Subscribe to our weekly email newsletter

FieldRoutes needs the contact information you provide to us to contact you about our products and services. You may unsubscribe from these communications at any time. For information on how to unsubscribe, as well as our privacy practices and commitment to protecting your privacy, please review our Privacy Policy.

Wanting more? Check out some of our other blog posts!

Schedule A Free Demo
Top 11 WorkWave PestPac Alternatives
Technology

Top 11 WorkWave PestPac Alternatives

Discover the best PestPac alternatives that can streamline your pest control business operations.

Read more
Innovative Pest Control Technologies: IoT, Biological Methods, and AI Solutions
Technology

Innovative Pest Control Technologies: IoT, Biological Methods, and AI Solutions

Discover the future of pest control with IoT smart traps, biological control, pheromonal methods, and AI-driven solutions for effective management.

Read more
How To Become A Pest Control Technician [Blueprint]
Recruiting

How To Become A Pest Control Technician [Blueprint]

Delve into our comprehensive guide on becoming a successful pest control technician, including vital steps and skills needed.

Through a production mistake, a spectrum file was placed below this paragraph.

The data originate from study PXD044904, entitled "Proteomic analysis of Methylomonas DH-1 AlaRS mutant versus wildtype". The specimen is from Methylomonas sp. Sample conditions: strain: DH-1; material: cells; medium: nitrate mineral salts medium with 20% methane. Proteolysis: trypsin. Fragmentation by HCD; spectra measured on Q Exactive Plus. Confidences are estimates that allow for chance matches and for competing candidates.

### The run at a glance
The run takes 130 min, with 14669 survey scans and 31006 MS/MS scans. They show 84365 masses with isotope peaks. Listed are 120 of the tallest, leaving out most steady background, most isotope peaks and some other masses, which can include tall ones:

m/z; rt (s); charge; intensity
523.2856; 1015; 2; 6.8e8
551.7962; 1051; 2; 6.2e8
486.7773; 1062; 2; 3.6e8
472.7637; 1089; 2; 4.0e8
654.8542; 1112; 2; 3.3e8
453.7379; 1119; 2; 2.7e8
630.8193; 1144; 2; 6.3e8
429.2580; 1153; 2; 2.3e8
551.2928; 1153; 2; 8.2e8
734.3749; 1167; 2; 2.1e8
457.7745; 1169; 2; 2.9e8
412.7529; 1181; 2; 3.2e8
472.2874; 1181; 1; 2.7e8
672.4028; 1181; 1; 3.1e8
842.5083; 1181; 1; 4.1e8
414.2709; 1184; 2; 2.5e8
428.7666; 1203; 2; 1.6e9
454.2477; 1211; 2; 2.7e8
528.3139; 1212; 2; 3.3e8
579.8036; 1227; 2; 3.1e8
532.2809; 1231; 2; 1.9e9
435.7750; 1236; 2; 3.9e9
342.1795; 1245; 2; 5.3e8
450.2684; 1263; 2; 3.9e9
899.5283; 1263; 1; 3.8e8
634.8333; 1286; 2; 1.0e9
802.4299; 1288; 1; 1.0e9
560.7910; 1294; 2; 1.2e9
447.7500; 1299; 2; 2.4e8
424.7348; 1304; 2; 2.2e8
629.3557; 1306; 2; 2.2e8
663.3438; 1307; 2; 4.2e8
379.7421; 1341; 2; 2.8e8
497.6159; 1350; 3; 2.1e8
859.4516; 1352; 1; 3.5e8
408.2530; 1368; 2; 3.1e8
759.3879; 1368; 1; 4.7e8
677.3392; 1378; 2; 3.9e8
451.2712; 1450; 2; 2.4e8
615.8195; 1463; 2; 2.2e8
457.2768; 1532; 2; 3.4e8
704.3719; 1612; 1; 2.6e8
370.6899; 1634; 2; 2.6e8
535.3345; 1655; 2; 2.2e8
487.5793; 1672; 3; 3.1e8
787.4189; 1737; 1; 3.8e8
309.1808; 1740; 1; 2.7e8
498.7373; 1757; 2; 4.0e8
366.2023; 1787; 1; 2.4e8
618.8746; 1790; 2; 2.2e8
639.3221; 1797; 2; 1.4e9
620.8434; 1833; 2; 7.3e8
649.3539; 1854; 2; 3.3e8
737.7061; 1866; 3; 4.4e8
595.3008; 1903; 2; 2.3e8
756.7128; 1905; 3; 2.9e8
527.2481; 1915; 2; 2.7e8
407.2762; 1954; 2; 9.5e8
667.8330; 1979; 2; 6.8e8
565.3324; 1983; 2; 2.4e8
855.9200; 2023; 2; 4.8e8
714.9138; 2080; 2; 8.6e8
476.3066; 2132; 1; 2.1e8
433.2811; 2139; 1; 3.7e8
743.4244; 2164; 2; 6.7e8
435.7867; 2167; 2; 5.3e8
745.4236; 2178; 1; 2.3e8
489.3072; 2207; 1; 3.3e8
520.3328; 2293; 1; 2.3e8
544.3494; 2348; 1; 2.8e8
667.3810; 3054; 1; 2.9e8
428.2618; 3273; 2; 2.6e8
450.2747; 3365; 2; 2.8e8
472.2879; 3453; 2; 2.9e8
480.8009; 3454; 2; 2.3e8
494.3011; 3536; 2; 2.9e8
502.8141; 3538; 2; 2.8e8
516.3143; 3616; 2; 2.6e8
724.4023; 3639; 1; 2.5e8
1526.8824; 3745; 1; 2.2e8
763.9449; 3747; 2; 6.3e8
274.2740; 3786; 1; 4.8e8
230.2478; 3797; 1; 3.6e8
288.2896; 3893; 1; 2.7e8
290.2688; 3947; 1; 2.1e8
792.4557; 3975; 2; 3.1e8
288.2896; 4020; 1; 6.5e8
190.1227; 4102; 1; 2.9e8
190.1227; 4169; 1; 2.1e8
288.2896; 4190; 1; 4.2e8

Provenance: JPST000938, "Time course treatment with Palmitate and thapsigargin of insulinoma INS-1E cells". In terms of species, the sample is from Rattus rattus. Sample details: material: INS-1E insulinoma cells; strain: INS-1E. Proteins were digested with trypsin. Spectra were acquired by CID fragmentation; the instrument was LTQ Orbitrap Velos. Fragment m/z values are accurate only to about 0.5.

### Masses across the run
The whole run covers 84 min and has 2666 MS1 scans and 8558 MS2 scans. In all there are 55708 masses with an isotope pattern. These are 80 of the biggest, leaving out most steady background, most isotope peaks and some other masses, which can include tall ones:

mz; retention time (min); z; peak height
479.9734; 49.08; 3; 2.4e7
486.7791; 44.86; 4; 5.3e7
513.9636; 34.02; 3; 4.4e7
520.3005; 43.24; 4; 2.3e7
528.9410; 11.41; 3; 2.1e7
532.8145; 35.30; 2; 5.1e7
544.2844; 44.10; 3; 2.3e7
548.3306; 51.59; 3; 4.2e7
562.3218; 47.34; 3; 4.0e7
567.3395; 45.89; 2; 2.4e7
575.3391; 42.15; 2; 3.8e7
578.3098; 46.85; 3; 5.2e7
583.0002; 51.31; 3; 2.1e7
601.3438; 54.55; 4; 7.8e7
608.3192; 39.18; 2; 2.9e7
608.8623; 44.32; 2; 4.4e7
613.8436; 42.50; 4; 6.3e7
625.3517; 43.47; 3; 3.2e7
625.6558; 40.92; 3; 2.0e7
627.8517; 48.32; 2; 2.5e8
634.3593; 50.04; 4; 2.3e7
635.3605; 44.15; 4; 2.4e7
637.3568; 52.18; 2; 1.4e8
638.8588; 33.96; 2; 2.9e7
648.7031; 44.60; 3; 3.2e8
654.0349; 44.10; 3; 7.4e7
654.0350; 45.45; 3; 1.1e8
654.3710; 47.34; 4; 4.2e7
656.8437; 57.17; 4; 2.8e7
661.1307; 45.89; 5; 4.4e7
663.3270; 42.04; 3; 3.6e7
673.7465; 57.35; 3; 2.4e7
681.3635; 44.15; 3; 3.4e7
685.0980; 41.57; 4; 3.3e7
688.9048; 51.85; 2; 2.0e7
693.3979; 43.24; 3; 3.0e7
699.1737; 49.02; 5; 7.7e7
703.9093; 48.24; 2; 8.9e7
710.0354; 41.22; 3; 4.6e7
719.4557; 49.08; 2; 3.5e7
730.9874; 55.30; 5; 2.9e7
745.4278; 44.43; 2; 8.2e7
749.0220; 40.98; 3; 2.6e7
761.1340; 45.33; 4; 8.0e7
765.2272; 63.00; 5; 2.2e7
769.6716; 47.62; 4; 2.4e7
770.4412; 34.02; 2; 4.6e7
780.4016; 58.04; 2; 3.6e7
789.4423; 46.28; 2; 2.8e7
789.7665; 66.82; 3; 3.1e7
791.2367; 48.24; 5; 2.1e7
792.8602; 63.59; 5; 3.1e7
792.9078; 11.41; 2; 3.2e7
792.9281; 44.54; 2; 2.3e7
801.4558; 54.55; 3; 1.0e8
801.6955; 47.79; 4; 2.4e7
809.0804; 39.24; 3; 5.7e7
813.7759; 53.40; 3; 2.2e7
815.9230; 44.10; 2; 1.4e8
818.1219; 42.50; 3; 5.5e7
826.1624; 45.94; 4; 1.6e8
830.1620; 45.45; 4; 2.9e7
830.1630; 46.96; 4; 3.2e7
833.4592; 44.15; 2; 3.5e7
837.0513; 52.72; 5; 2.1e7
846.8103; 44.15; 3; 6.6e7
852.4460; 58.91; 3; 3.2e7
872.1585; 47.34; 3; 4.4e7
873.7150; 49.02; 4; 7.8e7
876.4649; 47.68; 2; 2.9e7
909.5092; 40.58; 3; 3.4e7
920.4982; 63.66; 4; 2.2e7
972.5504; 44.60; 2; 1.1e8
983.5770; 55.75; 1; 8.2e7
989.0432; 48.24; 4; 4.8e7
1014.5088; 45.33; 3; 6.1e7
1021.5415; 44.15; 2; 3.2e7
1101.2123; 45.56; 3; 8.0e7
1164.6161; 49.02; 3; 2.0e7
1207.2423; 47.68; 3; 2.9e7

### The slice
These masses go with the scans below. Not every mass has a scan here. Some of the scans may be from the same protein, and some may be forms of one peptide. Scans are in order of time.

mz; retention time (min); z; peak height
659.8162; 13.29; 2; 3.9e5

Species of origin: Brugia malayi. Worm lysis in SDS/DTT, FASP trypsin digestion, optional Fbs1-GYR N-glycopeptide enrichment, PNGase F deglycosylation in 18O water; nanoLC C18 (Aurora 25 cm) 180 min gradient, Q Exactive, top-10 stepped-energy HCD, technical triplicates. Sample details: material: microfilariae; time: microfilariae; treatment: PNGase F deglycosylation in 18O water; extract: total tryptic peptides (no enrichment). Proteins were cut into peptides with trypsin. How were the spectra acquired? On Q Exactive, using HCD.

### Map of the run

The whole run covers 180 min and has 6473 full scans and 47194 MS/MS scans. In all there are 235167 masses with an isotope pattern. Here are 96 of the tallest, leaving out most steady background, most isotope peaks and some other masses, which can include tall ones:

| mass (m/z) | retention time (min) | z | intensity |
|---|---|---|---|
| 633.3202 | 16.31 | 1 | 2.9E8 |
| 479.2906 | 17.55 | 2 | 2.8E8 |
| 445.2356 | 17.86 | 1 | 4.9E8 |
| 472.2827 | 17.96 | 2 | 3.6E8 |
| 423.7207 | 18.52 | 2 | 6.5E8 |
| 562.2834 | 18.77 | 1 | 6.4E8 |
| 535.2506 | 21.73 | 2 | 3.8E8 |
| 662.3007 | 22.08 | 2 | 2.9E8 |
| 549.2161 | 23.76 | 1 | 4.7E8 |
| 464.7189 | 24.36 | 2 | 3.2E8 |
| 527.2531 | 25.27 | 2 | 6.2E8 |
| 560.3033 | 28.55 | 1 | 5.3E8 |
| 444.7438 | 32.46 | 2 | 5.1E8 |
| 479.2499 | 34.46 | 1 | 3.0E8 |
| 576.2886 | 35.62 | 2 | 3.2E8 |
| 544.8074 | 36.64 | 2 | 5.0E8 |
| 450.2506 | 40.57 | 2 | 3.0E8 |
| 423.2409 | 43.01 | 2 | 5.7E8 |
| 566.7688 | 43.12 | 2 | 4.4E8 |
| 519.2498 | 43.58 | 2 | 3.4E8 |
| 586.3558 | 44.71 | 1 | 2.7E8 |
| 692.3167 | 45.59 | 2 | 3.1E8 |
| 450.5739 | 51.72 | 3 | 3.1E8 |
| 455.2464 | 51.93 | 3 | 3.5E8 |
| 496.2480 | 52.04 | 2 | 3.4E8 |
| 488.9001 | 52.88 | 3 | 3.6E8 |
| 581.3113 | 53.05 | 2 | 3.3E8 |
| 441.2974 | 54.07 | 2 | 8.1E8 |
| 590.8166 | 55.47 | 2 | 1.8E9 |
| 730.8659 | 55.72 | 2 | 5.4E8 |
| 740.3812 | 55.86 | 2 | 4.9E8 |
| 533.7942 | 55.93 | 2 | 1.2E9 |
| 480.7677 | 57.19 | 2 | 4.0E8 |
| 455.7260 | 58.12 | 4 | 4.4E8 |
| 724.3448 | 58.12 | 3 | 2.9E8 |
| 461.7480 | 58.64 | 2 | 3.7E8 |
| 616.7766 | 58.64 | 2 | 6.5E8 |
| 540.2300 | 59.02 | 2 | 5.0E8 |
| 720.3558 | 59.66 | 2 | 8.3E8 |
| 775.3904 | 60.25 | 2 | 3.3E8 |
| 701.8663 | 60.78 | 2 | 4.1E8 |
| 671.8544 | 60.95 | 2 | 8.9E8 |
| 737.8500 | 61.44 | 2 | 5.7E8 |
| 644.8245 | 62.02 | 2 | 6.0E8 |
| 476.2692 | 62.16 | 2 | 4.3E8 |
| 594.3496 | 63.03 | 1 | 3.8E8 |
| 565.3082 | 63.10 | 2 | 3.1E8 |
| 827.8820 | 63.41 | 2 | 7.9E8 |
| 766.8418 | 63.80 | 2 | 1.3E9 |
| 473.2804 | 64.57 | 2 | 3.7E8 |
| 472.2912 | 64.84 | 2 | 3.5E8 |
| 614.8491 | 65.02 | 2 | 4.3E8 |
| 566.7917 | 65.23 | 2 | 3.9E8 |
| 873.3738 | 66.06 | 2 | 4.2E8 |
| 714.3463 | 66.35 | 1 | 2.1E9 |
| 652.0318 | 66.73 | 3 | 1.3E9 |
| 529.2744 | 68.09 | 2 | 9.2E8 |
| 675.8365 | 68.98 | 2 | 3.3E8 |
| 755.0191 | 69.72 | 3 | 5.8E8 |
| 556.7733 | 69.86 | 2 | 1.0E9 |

Read more
Understanding the Costs of Starting a Lawn Care Business
Business Growth

Understanding the Costs of Starting a Lawn Care Business

Understand the financial components involved in starting a lawn care business and discover how to maximize your profits.

Read more
How to Use Facebook Ads for Your Lawn Care Business
Marketing

How to Use Facebook Ads for Your Lawn Care Business

Learn to effectively use Facebook ads for your lawn care business with our step-by-step guide.

Read more
Calculating & Maximizing Profit in Your Pest Control Business
Business Growth

Calculating & Maximizing Profit in Your Pest Control Business

Discover key strategies for boosting profit margins in your pest control business, from pricing tactics to operational efficiency and market insights.

Read more

FieldRoutes helps field service companies simplify, scale, and grow.

Schedule A Free Demo
Graphic Conversion Panel